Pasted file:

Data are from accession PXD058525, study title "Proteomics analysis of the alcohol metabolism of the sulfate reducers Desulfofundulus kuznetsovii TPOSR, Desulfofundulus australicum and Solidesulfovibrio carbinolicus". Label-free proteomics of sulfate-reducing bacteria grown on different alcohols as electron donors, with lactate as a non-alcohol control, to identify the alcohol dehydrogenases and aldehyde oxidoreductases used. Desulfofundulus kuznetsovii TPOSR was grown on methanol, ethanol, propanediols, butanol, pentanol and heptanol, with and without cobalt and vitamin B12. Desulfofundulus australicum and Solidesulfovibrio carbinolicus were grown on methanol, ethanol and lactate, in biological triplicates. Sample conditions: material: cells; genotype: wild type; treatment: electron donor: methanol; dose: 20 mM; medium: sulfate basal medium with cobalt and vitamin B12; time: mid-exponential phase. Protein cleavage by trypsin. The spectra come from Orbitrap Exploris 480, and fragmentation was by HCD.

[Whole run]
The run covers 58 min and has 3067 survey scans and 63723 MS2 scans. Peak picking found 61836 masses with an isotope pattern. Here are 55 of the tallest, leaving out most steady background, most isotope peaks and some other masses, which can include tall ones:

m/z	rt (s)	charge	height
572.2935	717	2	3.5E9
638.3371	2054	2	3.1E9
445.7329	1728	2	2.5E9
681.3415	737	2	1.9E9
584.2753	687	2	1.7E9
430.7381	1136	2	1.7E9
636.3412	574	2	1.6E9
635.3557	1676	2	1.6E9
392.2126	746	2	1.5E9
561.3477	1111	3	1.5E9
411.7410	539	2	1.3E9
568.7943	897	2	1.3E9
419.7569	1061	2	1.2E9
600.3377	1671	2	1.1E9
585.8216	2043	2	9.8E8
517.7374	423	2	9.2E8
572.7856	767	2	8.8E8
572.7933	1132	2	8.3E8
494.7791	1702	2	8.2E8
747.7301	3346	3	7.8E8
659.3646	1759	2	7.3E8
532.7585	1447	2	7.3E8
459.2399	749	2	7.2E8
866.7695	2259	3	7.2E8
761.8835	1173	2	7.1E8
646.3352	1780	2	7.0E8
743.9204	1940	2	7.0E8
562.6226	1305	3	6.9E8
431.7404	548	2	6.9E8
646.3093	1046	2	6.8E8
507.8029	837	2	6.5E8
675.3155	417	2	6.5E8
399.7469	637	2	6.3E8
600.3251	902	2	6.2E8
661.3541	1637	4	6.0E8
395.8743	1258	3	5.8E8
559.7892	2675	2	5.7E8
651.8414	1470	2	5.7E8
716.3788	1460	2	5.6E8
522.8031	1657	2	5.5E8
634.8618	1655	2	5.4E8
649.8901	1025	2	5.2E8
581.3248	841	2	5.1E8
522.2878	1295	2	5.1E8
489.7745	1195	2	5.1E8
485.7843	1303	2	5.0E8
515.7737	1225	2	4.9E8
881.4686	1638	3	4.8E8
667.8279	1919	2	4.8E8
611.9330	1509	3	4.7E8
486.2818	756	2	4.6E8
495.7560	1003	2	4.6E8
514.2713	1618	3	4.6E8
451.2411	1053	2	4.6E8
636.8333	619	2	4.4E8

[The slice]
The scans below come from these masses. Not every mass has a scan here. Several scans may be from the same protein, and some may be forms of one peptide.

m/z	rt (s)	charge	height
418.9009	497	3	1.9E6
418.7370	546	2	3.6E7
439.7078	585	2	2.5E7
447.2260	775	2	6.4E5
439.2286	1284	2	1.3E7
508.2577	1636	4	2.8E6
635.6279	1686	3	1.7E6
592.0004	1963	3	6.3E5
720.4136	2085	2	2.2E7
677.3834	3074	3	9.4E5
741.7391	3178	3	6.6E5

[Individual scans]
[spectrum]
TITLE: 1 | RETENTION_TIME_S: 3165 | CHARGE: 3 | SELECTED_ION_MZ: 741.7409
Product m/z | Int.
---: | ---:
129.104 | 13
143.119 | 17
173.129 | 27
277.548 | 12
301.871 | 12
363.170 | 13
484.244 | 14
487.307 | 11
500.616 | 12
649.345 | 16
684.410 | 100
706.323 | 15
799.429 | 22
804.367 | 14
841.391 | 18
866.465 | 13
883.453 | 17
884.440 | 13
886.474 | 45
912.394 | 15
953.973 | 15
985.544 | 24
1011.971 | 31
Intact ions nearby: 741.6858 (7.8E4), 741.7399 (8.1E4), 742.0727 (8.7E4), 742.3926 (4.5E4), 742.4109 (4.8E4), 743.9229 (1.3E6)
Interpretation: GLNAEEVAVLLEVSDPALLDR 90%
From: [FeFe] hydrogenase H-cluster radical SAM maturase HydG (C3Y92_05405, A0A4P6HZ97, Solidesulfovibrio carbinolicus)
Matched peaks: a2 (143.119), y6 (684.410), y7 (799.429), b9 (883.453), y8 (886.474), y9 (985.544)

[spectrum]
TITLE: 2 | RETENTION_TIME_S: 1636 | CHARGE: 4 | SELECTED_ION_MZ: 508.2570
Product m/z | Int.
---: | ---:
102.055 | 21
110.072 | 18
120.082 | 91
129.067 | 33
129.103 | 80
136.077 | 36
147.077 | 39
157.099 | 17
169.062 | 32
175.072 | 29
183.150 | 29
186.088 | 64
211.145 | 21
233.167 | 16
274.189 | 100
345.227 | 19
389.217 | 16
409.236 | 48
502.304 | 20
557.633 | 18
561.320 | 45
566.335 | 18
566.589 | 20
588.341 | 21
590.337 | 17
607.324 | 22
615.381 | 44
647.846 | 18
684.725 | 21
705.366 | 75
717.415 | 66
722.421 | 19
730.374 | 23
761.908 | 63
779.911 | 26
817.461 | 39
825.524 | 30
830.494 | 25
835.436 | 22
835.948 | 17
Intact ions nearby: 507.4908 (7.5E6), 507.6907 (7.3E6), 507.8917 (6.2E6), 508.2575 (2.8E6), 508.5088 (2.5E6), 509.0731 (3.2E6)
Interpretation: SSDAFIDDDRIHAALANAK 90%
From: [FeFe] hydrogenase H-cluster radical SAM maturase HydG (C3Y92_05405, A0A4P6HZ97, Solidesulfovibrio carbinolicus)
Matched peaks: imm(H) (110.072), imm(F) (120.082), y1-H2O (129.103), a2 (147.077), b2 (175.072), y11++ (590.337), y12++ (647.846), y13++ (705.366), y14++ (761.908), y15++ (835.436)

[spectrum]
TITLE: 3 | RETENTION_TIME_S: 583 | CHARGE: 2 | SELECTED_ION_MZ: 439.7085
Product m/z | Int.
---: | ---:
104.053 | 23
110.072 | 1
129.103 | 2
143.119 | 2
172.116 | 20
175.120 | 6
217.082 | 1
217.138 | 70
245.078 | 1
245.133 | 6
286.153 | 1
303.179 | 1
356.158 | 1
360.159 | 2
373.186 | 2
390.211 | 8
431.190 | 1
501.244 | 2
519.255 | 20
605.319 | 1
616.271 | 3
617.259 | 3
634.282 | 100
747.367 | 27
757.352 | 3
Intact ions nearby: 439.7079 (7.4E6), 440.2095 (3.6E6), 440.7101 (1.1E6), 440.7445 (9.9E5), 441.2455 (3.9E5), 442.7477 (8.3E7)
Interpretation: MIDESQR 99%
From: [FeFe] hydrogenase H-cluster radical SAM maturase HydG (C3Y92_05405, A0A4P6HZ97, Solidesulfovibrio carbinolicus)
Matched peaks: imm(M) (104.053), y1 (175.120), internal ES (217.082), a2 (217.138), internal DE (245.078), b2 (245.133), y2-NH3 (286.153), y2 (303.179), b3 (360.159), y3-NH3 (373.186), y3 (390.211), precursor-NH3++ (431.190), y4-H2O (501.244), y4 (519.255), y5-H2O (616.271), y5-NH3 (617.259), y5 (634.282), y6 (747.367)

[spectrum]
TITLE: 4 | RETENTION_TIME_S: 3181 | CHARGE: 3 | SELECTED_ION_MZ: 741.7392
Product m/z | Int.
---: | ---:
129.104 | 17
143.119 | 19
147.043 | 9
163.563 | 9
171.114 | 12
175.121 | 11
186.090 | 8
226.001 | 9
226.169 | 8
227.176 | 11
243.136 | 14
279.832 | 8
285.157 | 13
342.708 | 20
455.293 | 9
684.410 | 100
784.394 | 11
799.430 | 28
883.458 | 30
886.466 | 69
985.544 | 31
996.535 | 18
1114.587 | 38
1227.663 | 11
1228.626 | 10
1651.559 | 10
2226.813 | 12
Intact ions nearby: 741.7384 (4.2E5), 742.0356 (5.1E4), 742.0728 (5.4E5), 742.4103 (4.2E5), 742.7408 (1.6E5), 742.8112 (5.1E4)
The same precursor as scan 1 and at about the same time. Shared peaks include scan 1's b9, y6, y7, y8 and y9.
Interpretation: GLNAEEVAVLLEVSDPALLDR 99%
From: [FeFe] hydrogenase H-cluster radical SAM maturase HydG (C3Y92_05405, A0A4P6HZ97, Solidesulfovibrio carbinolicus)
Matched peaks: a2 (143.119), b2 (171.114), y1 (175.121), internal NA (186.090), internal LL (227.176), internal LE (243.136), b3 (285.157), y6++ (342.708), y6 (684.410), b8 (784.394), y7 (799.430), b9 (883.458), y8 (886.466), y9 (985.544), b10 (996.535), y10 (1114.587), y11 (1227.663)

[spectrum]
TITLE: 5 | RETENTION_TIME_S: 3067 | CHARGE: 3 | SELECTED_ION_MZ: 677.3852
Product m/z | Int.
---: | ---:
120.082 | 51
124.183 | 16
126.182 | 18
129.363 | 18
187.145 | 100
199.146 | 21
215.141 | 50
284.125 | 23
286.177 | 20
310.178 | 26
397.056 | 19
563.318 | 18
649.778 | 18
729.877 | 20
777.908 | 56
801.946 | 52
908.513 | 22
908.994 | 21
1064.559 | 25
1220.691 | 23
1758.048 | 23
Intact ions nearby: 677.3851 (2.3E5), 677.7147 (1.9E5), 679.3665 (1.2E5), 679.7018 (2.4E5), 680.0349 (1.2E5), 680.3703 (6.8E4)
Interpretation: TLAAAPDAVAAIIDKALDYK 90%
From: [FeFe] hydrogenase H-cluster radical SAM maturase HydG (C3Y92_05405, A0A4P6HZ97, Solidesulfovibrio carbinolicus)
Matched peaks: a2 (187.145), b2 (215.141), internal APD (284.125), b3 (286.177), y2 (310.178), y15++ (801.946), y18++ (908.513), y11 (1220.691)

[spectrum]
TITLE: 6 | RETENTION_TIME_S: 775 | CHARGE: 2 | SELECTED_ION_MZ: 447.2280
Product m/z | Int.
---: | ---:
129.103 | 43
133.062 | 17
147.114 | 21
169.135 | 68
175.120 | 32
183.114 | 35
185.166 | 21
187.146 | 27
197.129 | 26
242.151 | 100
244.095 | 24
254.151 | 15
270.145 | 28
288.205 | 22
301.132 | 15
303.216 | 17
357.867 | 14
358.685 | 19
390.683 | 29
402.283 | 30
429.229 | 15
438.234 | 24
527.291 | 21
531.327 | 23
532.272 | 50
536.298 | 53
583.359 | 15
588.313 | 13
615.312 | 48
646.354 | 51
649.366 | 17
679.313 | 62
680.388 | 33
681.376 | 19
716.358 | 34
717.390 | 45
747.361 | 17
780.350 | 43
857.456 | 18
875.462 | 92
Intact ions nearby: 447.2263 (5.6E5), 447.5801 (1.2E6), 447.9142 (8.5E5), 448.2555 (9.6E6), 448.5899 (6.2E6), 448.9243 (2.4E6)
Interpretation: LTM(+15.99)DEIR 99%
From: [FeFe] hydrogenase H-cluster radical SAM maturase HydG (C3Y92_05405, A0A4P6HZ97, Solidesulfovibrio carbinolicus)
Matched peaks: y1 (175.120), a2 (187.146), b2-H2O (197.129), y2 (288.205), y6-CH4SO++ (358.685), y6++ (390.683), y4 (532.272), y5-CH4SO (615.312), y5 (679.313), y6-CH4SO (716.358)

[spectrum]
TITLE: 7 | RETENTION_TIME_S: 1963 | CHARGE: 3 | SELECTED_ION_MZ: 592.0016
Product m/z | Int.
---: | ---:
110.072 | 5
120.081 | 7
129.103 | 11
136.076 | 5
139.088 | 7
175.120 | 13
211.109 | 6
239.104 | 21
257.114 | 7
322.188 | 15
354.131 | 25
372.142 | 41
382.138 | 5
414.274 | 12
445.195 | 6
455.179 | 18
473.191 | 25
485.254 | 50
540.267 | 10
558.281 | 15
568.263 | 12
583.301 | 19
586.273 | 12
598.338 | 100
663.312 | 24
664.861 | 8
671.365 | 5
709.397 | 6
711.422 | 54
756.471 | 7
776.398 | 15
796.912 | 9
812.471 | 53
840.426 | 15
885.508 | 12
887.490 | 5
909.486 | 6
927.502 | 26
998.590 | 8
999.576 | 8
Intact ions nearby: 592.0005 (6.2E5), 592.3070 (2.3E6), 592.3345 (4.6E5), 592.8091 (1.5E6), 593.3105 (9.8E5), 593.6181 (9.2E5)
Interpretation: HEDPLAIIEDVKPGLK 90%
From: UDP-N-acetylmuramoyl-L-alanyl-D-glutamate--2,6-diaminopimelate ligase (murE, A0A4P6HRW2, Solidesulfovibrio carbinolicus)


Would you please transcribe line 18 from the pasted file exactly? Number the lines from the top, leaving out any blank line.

600.3377	1671	2	1.1E9